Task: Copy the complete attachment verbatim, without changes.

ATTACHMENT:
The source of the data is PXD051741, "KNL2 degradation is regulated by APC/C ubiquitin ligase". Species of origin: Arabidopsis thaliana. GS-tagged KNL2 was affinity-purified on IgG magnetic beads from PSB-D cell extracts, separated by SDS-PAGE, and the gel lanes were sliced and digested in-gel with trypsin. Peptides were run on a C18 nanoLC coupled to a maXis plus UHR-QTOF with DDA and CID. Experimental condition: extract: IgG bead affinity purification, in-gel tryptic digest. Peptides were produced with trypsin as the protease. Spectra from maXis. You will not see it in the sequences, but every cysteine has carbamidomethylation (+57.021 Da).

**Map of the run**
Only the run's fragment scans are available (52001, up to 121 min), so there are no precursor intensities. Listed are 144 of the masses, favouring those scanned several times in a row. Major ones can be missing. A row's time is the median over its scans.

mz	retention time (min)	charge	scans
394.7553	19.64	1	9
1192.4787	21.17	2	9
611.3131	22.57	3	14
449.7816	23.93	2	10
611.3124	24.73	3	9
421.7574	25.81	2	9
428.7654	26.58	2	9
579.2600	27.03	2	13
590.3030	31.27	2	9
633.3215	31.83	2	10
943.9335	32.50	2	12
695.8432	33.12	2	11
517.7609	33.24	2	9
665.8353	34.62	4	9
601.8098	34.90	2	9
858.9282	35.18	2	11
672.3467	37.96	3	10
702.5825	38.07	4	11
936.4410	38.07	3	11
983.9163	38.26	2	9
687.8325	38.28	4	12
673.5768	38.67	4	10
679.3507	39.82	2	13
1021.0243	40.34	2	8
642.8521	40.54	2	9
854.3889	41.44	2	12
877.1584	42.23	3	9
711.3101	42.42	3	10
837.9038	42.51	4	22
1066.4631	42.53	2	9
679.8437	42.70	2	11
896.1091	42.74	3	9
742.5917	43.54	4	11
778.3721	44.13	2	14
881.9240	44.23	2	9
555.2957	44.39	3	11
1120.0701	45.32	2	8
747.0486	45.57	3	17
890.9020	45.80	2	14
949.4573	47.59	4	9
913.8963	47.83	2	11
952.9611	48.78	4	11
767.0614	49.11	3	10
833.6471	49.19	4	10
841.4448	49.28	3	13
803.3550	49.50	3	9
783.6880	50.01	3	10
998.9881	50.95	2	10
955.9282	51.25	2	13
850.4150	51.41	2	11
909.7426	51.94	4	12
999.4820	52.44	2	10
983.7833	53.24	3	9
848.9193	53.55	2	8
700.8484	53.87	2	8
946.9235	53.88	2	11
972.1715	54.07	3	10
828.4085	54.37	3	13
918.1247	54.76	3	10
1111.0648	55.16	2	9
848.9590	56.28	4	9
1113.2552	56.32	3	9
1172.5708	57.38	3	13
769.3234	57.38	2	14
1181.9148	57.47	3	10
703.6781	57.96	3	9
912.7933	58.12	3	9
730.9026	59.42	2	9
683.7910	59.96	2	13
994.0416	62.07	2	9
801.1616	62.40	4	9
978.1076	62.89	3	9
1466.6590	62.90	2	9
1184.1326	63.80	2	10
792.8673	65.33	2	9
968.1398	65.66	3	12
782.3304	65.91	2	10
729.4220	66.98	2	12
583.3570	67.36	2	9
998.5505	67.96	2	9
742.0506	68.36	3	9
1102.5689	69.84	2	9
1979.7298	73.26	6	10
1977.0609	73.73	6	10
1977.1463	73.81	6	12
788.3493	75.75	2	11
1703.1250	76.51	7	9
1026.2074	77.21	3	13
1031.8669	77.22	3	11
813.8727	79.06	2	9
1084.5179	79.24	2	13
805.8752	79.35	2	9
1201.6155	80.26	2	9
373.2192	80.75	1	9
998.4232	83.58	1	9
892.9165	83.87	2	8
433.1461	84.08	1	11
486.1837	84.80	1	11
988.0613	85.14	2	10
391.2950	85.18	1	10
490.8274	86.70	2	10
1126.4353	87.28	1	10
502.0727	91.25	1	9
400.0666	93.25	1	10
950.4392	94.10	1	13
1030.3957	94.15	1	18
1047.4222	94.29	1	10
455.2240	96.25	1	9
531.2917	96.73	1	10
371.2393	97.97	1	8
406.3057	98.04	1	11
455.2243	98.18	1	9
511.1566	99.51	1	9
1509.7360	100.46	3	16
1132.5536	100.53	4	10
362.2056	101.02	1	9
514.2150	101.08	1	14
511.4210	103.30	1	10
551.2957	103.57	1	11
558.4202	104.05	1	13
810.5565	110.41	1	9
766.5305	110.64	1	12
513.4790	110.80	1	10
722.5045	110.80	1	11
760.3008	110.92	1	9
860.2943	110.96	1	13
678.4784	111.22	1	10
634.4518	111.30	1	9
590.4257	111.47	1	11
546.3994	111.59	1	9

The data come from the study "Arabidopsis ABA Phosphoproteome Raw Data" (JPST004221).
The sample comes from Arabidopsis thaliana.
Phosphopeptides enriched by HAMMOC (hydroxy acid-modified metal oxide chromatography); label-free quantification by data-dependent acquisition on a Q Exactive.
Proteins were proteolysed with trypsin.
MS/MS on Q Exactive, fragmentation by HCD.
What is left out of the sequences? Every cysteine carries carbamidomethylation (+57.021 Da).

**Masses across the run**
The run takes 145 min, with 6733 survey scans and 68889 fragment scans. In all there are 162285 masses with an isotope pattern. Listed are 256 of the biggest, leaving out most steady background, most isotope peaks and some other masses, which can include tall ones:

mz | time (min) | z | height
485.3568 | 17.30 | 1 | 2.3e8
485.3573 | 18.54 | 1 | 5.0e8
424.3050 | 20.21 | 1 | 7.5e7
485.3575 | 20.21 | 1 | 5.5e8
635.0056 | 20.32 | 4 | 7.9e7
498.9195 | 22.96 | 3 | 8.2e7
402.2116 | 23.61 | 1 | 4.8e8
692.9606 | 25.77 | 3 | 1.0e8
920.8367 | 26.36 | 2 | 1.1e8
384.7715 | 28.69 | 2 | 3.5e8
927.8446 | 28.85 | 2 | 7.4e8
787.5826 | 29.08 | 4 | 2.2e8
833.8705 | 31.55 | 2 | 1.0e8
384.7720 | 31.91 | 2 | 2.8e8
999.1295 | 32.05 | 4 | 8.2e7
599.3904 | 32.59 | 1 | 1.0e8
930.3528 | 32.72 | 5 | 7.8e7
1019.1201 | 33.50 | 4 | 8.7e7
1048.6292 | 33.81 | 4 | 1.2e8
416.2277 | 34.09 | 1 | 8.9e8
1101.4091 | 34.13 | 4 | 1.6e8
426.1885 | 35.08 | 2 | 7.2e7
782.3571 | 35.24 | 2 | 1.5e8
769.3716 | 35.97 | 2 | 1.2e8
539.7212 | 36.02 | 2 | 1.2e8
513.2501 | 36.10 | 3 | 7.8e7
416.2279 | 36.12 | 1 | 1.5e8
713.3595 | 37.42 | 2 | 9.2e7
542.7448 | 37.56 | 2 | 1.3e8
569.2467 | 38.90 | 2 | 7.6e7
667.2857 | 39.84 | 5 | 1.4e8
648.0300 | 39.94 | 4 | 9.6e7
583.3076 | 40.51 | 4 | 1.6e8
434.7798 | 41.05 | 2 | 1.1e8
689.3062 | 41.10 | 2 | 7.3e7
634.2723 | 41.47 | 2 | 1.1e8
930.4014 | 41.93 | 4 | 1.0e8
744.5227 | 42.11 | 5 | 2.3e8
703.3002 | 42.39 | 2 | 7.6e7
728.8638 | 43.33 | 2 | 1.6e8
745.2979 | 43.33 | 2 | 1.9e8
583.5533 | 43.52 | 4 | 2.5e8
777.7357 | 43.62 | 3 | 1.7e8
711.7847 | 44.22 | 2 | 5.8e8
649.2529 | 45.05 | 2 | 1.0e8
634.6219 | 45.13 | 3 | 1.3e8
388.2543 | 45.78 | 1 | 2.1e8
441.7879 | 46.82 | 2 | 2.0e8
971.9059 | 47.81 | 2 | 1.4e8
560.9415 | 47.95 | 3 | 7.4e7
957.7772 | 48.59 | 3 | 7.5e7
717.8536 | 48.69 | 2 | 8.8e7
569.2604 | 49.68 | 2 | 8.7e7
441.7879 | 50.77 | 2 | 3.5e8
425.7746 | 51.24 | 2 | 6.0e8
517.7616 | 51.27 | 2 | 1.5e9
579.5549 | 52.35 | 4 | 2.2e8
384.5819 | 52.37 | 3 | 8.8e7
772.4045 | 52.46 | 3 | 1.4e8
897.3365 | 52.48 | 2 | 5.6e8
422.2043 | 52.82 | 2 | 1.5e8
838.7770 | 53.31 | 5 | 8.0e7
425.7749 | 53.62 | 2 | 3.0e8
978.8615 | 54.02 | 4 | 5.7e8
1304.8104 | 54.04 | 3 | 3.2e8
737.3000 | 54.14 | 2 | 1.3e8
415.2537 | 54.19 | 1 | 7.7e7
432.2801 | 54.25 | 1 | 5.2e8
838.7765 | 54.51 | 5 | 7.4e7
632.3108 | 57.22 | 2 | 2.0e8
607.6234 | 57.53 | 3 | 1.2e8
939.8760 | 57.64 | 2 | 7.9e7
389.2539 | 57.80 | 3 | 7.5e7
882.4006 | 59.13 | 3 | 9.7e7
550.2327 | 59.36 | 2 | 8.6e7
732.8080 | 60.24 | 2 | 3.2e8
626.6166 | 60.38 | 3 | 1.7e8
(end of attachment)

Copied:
The source of the data is PXD051741, "KNL2 degradation is regulated by APC/C ubiquitin ligase". Species of origin: Arabidopsis thaliana. GS-tagged KNL2 was affinity-purified on IgG magnetic beads from PSB-D cell extracts, separated by SDS-PAGE, and the gel lanes were sliced and digested in-gel with trypsin. Peptides were run on a C18 nanoLC coupled to a maXis plus UHR-QTOF with DDA and CID. Experimental condition: extract: IgG bead affinity purification, in-gel tryptic digest. Peptides were produced with trypsin as the protease. Spectra from maXis. You will not see it in the sequences, but every cysteine has carbamidomethylation (+57.021 Da).

**Map of the run**
Only the run's fragment scans are available (52001, up to 121 min), so there are no precursor intensities. Listed are 144 of the masses, favouring those scanned several times in a row. Major ones can be missing. A row's time is the median over its scans.

mz	retention time (min)	charge	scans
394.7553	19.64	1	9
1192.4787	21.17	2	9
611.3131	22.57	3	14
449.7816	23.93	2	10
611.3124	24.73	3	9
421.7574	25.81	2	9
428.7654	26.58	2	9
579.2600	27.03	2	13
590.3030	31.27	2	9
633.3215	31.83	2	10
943.9335	32.50	2	12
695.8432	33.12	2	11
517.7609	33.24	2	9
665.8353	34.62	4	9
601.8098	34.90	2	9
858.9282	35.18	2	11
672.3467	37.96	3	10
702.5825	38.07	4	11
936.4410	38.07	3	11
983.9163	38.26	2	9
687.8325	38.28	4	12
673.5768	38.67	4	10
679.3507	39.82	2	13
1021.0243	40.34	2	8
642.8521	40.54	2	9
854.3889	41.44	2	12
877.1584	42.23	3	9
711.3101	42.42	3	10
837.9038	42.51	4	22
1066.4631	42.53	2	9
679.8437	42.70	2	11
896.1091	42.74	3	9
742.5917	43.54	4	11
778.3721	44.13	2	14
881.9240	44.23	2	9
555.2957	44.39	3	11
1120.0701	45.32	2	8
747.0486	45.57	3	17
890.9020	45.80	2	14
949.4573	47.59	4	9
913.8963	47.83	2	11
952.9611	48.78	4	11
767.0614	49.11	3	10
833.6471	49.19	4	10
841.4448	49.28	3	13
803.3550	49.50	3	9
783.6880	50.01	3	10
998.9881	50.95	2	10
955.9282	51.25	2	13
850.4150	51.41	2	11
909.7426	51.94	4	12
999.4820	52.44	2	10
983.7833	53.24	3	9
848.9193	53.55	2	8
700.8484	53.87	2	8
946.9235	53.88	2	11
972.1715	54.07	3	10
828.4085	54.37	3	13
918.1247	54.76	3	10
1111.0648	55.16	2	9
848.9590	56.28	4	9
1113.2552	56.32	3	9
1172.5708	57.38	3	13
769.3234	57.38	2	14
1181.9148	57.47	3	10
703.6781	57.96	3	9
912.7933	58.12	3	9
730.9026	59.42	2	9
683.7910	59.96	2	13
994.0416	62.07	2	9
801.1616	62.40	4	9
978.1076	62.89	3	9
1466.6590	62.90	2	9
1184.1326	63.80	2	10
792.8673	65.33	2	9
968.1398	65.66	3	12
782.3304	65.91	2	10
729.4220	66.98	2	12
583.3570	67.36	2	9
998.5505	67.96	2	9
742.0506	68.36	3	9
1102.5689	69.84	2	9
1979.7298	73.26	6	10
1977.0609	73.73	6	10
1977.1463	73.81	6	12
788.3493	75.75	2	11
1703.1250	76.51	7	9
1026.2074	77.21	3	13
1031.8669	77.22	3	11
813.8727	79.06	2	9
1084.5179	79.24	2	13
805.8752	79.35	2	9
1201.6155	80.26	2	9
373.2192	80.75	1	9
998.4232	83.58	1	9
892.9165	83.87	2	8
433.1461	84.08	1	11
486.1837	84.80	1	11
988.0613	85.14	2	10
391.2950	85.18	1	10
490.8274	86.70	2	10
1126.4353	87.28	1	10
502.0727	91.25	1	9
400.0666	93.25	1	10
950.4392	94.10	1	13
1030.3957	94.15	1	18
1047.4222	94.29	1	10
455.2240	96.25	1	9
531.2917	96.73	1	10
371.2393	97.97	1	8
406.3057	98.04	1	11
455.2243	98.18	1	9
511.1566	99.51	1	9
1509.7360	100.46	3	16
1132.5536	100.53	4	10
362.2056	101.02	1	9
514.2150	101.08	1	14
511.4210	103.30	1	10
551.2957	103.57	1	11
558.4202	104.05	1	13
810.5565	110.41	1	9
766.5305	110.64	1	12
513.4790	110.80	1	10
722.5045	110.80	1	11
760.3008	110.92	1	9
860.2943	110.96	1	13
678.4784	111.22	1	10
634.4518	111.30	1	9
590.4257	111.47	1	11
546.3994	111.59	1	9

The data come from the study "Arabidopsis ABA Phosphoproteome Raw Data" (JPST004221).
The sample comes from Arabidopsis thaliana.
Phosphopeptides enriched by HAMMOC (hydroxy acid-modified metal oxide chromatography); label-free quantification by data-dependent acquisition on a Q Exactive.
Proteins were proteolysed with trypsin.
MS/MS on Q Exactive, fragmentation by HCD.
What is left out of the sequences? Every cysteine carries carbamidomethylation (+57.021 Da).

**Masses across the run**
The run takes 145 min, with 6733 survey scans and 68889 fragment scans. In all there are 162285 masses with an isotope pattern. Listed are 256 of the biggest, leaving out most steady background, most isotope peaks and some other masses, which can include tall ones:

mz | time (min) | z | height
485.3568 | 17.30 | 1 | 2.3e8
485.3573 | 18.54 | 1 | 5.0e8
424.3050 | 20.21 | 1 | 7.5e7
485.3575 | 20.21 | 1 | 5.5e8
635.0056 | 20.32 | 4 | 7.9e7
498.9195 | 22.96 | 3 | 8.2e7
402.2116 | 23.61 | 1 | 4.8e8
692.9606 | 25.77 | 3 | 1.0e8
920.8367 | 26.36 | 2 | 1.1e8
384.7715 | 28.69 | 2 | 3.5e8
927.8446 | 28.85 | 2 | 7.4e8
787.5826 | 29.08 | 4 | 2.2e8
833.8705 | 31.55 | 2 | 1.0e8
384.7720 | 31.91 | 2 | 2.8e8
999.1295 | 32.05 | 4 | 8.2e7
599.3904 | 32.59 | 1 | 1.0e8
930.3528 | 32.72 | 5 | 7.8e7
1019.1201 | 33.50 | 4 | 8.7e7
1048.6292 | 33.81 | 4 | 1.2e8
416.2277 | 34.09 | 1 | 8.9e8
1101.4091 | 34.13 | 4 | 1.6e8
426.1885 | 35.08 | 2 | 7.2e7
782.3571 | 35.24 | 2 | 1.5e8
769.3716 | 35.97 | 2 | 1.2e8
539.7212 | 36.02 | 2 | 1.2e8
513.2501 | 36.10 | 3 | 7.8e7
416.2279 | 36.12 | 1 | 1.5e8
713.3595 | 37.42 | 2 | 9.2e7
542.7448 | 37.56 | 2 | 1.3e8
569.2467 | 38.90 | 2 | 7.6e7
667.2857 | 39.84 | 5 | 1.4e8
648.0300 | 39.94 | 4 | 9.6e7
583.3076 | 40.51 | 4 | 1.6e8
434.7798 | 41.05 | 2 | 1.1e8
689.3062 | 41.10 | 2 | 7.3e7
634.2723 | 41.47 | 2 | 1.1e8
930.4014 | 41.93 | 4 | 1.0e8
744.5227 | 42.11 | 5 | 2.3e8
703.3002 | 42.39 | 2 | 7.6e7
728.8638 | 43.33 | 2 | 1.6e8
745.2979 | 43.33 | 2 | 1.9e8
583.5533 | 43.52 | 4 | 2.5e8
777.7357 | 43.62 | 3 | 1.7e8
711.7847 | 44.22 | 2 | 5.8e8
649.2529 | 45.05 | 2 | 1.0e8
634.6219 | 45.13 | 3 | 1.3e8
388.2543 | 45.78 | 1 | 2.1e8
441.7879 | 46.82 | 2 | 2.0e8
971.9059 | 47.81 | 2 | 1.4e8
560.9415 | 47.95 | 3 | 7.4e7
957.7772 | 48.59 | 3 | 7.5e7
717.8536 | 48.69 | 2 | 8.8e7
569.2604 | 49.68 | 2 | 8.7e7
441.7879 | 50.77 | 2 | 3.5e8
425.7746 | 51.24 | 2 | 6.0e8
517.7616 | 51.27 | 2 | 1.5e9
579.5549 | 52.35 | 4 | 2.2e8
384.5819 | 52.37 | 3 | 8.8e7
772.4045 | 52.46 | 3 | 1.4e8
897.3365 | 52.48 | 2 | 5.6e8
422.2043 | 52.82 | 2 | 1.5e8
838.7770 | 53.31 | 5 | 8.0e7
425.7749 | 53.62 | 2 | 3.0e8
978.8615 | 54.02 | 4 | 5.7e8
1304.8104 | 54.04 | 3 | 3.2e8
737.3000 | 54.14 | 2 | 1.3e8
415.2537 | 54.19 | 1 | 7.7e7
432.2801 | 54.25 | 1 | 5.2e8
838.7765 | 54.51 | 5 | 7.4e7
632.3108 | 57.22 | 2 | 2.0e8
607.6234 | 57.53 | 3 | 1.2e8
939.8760 | 57.64 | 2 | 7.9e7
389.2539 | 57.80 | 3 | 7.5e7
882.4006 | 59.13 | 3 | 9.7e7
550.2327 | 59.36 | 2 | 8.6e7
732.8080 | 60.24 | 2 | 3.2e8
626.6166 | 60.38 | 3 | 1.7e8